In Biggles Sorts It Out, Biggles follows the trail of his suspect Richard Browning all the way from Britain to Windhoek Airport in South West Africa (now Namibia). There Browning;s trail petered out and he was thought to have gone into the Kalahari Desert. Windhoek Airport then became Biggles' main operating base as he searched the Kalahari Desert for signs of Browning's aircraft.
Windhoek, the capital of Namibia has two airports. The larger of the two, Hosea Kutako International Airport (IATA: WDH, ICAO: FYWH), is located 46 km to the east of Windhoek and handles mainly international scheduled traffic. It opened in 1964 (at that time, named J.G. Strijdom Airport) and thus it probably existed at the time Biggles visited Windhoek.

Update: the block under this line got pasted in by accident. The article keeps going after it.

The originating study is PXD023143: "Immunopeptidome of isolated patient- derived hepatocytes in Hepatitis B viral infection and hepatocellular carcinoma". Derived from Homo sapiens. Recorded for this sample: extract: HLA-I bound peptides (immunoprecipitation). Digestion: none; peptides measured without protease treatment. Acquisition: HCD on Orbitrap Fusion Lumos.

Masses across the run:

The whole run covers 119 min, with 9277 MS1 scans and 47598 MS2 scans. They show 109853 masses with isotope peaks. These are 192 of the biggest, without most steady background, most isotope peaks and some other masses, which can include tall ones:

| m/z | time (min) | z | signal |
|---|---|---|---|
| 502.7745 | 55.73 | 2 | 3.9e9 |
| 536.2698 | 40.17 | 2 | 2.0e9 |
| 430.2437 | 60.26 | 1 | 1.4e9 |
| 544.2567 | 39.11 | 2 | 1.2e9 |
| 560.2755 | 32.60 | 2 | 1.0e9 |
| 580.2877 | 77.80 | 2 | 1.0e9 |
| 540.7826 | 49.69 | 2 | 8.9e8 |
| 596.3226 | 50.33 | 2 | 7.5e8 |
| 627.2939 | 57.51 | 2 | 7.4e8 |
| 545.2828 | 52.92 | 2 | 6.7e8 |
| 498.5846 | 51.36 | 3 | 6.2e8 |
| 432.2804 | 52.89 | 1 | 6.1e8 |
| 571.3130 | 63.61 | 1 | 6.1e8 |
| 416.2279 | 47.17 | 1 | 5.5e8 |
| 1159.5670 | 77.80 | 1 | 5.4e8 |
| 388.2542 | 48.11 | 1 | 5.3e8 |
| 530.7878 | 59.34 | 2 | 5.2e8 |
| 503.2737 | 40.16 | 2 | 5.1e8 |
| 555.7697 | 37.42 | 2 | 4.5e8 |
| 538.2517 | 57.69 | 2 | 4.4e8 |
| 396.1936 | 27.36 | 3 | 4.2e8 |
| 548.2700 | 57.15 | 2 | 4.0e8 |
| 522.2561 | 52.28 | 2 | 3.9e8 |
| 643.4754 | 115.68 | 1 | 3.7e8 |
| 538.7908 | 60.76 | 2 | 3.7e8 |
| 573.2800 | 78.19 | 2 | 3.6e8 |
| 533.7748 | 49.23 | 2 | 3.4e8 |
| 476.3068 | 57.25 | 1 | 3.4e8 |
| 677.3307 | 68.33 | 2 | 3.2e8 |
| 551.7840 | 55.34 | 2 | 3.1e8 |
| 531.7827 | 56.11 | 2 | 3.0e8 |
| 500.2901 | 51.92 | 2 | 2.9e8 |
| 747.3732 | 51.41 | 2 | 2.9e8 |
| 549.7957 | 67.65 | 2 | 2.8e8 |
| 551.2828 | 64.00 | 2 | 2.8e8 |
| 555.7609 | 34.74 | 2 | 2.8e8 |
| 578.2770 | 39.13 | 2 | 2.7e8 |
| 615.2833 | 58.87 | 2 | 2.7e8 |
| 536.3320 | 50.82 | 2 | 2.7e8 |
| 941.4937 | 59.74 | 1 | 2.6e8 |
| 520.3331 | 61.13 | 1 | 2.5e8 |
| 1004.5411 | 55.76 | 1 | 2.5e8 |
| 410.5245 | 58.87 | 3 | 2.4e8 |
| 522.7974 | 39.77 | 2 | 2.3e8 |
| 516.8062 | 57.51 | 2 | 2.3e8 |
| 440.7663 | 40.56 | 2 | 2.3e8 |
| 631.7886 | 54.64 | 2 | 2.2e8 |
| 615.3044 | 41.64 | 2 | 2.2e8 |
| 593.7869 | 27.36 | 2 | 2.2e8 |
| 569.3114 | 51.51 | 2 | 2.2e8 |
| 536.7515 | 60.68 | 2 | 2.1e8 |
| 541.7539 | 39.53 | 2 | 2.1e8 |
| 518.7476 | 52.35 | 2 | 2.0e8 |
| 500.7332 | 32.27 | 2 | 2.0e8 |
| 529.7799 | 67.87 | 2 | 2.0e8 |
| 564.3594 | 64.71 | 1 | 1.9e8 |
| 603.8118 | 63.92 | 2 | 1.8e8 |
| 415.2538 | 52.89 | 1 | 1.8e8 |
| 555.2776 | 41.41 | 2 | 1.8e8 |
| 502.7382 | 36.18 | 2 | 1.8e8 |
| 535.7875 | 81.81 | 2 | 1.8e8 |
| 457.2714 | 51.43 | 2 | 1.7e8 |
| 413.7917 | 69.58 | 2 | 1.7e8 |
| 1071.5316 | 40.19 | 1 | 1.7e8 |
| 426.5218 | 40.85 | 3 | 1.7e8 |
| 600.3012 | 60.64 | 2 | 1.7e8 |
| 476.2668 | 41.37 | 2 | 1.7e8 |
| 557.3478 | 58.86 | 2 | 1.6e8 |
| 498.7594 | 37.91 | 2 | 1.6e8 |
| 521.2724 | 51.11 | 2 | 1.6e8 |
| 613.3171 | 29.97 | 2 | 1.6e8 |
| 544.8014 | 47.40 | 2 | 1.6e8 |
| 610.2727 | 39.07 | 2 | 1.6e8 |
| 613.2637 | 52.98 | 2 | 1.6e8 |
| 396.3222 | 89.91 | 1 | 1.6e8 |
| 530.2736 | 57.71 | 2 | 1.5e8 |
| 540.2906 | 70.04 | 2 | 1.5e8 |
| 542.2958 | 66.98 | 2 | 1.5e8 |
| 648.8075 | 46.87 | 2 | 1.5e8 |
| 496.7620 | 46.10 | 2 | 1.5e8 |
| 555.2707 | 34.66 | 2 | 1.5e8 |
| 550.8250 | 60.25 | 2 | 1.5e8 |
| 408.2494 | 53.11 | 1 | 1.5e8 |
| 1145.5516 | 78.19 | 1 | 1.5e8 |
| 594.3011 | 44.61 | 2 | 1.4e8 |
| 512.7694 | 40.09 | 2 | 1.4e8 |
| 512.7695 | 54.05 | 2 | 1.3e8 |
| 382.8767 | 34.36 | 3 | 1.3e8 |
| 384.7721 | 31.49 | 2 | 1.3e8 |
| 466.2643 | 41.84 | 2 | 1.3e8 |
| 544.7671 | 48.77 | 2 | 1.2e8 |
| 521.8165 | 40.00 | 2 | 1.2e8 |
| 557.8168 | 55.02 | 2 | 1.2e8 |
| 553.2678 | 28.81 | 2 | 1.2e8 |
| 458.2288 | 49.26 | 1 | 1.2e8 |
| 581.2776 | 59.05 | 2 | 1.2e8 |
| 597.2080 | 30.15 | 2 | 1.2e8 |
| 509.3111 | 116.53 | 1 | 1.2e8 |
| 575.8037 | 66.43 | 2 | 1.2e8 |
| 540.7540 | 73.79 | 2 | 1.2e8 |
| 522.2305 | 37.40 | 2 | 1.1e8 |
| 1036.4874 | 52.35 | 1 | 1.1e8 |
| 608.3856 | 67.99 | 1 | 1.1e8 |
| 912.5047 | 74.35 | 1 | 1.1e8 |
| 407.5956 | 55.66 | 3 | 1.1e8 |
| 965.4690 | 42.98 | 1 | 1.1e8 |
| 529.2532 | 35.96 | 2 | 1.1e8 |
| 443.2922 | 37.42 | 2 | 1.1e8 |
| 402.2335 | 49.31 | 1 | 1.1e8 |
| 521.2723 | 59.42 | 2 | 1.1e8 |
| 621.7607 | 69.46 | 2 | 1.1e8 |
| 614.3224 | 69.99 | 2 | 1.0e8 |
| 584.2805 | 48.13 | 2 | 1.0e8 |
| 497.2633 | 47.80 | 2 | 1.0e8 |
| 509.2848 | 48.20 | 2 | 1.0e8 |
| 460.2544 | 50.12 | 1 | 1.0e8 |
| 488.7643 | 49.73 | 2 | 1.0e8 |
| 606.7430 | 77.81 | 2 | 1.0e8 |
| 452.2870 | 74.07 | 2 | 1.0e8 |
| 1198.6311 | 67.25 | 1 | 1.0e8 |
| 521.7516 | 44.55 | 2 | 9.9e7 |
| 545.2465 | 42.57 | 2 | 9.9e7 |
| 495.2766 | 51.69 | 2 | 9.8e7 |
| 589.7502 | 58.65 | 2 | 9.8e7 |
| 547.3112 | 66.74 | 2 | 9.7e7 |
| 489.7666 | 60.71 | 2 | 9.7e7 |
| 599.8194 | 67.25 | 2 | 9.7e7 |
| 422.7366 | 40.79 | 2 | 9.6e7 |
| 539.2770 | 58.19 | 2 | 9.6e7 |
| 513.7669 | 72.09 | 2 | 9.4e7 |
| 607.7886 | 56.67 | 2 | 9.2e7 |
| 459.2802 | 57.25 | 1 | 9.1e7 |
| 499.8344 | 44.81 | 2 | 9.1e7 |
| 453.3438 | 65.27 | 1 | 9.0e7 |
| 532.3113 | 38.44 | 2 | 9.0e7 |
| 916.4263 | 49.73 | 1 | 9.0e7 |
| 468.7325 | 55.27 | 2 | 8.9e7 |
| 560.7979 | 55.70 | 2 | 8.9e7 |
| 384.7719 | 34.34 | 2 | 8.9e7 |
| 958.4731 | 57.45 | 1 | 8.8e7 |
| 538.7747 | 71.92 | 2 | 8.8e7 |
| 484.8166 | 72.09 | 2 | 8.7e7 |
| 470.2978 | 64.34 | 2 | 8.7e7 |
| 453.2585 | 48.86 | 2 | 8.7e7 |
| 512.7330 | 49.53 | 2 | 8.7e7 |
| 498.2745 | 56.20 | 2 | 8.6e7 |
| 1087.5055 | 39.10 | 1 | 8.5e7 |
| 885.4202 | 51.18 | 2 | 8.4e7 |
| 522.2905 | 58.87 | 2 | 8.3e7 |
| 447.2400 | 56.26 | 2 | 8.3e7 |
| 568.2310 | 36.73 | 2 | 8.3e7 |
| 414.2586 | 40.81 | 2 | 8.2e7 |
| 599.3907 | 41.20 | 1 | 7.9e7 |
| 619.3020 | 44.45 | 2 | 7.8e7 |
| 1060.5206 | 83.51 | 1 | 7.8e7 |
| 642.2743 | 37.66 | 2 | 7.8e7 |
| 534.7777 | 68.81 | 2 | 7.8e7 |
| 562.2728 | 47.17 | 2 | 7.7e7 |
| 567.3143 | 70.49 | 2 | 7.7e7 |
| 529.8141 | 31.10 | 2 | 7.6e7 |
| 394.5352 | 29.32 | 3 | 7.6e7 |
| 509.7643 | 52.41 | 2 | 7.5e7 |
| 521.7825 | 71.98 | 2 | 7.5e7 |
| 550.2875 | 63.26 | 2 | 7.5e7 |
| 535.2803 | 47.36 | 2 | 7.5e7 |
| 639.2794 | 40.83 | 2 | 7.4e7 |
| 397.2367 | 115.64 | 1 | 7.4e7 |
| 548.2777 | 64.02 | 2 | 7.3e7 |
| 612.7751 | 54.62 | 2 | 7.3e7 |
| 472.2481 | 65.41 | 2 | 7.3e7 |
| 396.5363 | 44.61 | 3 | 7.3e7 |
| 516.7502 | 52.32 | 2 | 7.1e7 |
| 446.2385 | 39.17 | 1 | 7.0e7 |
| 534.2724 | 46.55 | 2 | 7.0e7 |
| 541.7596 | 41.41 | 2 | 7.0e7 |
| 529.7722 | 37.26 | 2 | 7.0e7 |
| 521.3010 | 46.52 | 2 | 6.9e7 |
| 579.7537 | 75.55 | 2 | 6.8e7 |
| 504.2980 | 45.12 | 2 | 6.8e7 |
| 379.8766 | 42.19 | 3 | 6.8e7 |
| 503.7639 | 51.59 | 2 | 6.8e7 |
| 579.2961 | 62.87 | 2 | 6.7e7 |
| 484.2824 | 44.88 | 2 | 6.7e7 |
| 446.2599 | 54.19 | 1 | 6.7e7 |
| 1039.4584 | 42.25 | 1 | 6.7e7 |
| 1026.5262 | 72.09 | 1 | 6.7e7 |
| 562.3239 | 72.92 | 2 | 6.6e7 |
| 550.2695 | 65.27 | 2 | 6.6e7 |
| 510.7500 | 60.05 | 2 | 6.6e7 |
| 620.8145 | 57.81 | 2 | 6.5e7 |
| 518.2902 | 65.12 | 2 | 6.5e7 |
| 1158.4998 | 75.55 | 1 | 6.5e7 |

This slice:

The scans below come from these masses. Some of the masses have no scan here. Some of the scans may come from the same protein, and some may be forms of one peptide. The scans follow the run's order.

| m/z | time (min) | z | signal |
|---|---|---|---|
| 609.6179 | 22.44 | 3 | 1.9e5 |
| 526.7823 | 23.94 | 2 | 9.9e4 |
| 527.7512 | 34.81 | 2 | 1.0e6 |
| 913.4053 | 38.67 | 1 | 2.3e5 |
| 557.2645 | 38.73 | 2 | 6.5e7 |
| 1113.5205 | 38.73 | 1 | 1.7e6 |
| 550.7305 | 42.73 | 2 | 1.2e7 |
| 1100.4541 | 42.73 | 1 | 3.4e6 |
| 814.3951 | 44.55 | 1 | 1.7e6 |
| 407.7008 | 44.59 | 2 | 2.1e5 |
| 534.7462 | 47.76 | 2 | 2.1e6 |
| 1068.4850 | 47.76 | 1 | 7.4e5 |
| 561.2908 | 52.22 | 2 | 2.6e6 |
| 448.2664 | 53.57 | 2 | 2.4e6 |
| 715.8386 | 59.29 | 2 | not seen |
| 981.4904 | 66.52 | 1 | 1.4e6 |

The other airport is Windhoek Eros Airport, is located in Windhoek City itself, 5 km south of the city centre. It is today the busiest airport in Namibia, and handles regional, domestic and general aviation traffic.
Of the two airports, the balance of probability suggest that Biggles would have used Eros Airport. He certainly would have found the daily shuttling of over 46 km between the city and the airport inconvenient. In Chapter 6, Biggles tells the airport manager, "We'll take a walk and find quarters." If he was over 46 km from the city at the International Airport, he could hardly have talked about walking! By contrast, local hotels are easily available in and around Eros.
On arrival at Windhoek, Biggles saw a Boeing of South Africa Airways at the airport. The only Boeings used by SAA in the mid-1960s were the Boeing 707 and 727. It is still credible that these Boeings landed at Eros, if they were regional flights originating from South Africa.
Prior to landing at Windhoek, both Biggles and Browning refueled at Nova Lisboa, today known as Huambo, which is 684 miles to the north in Angola.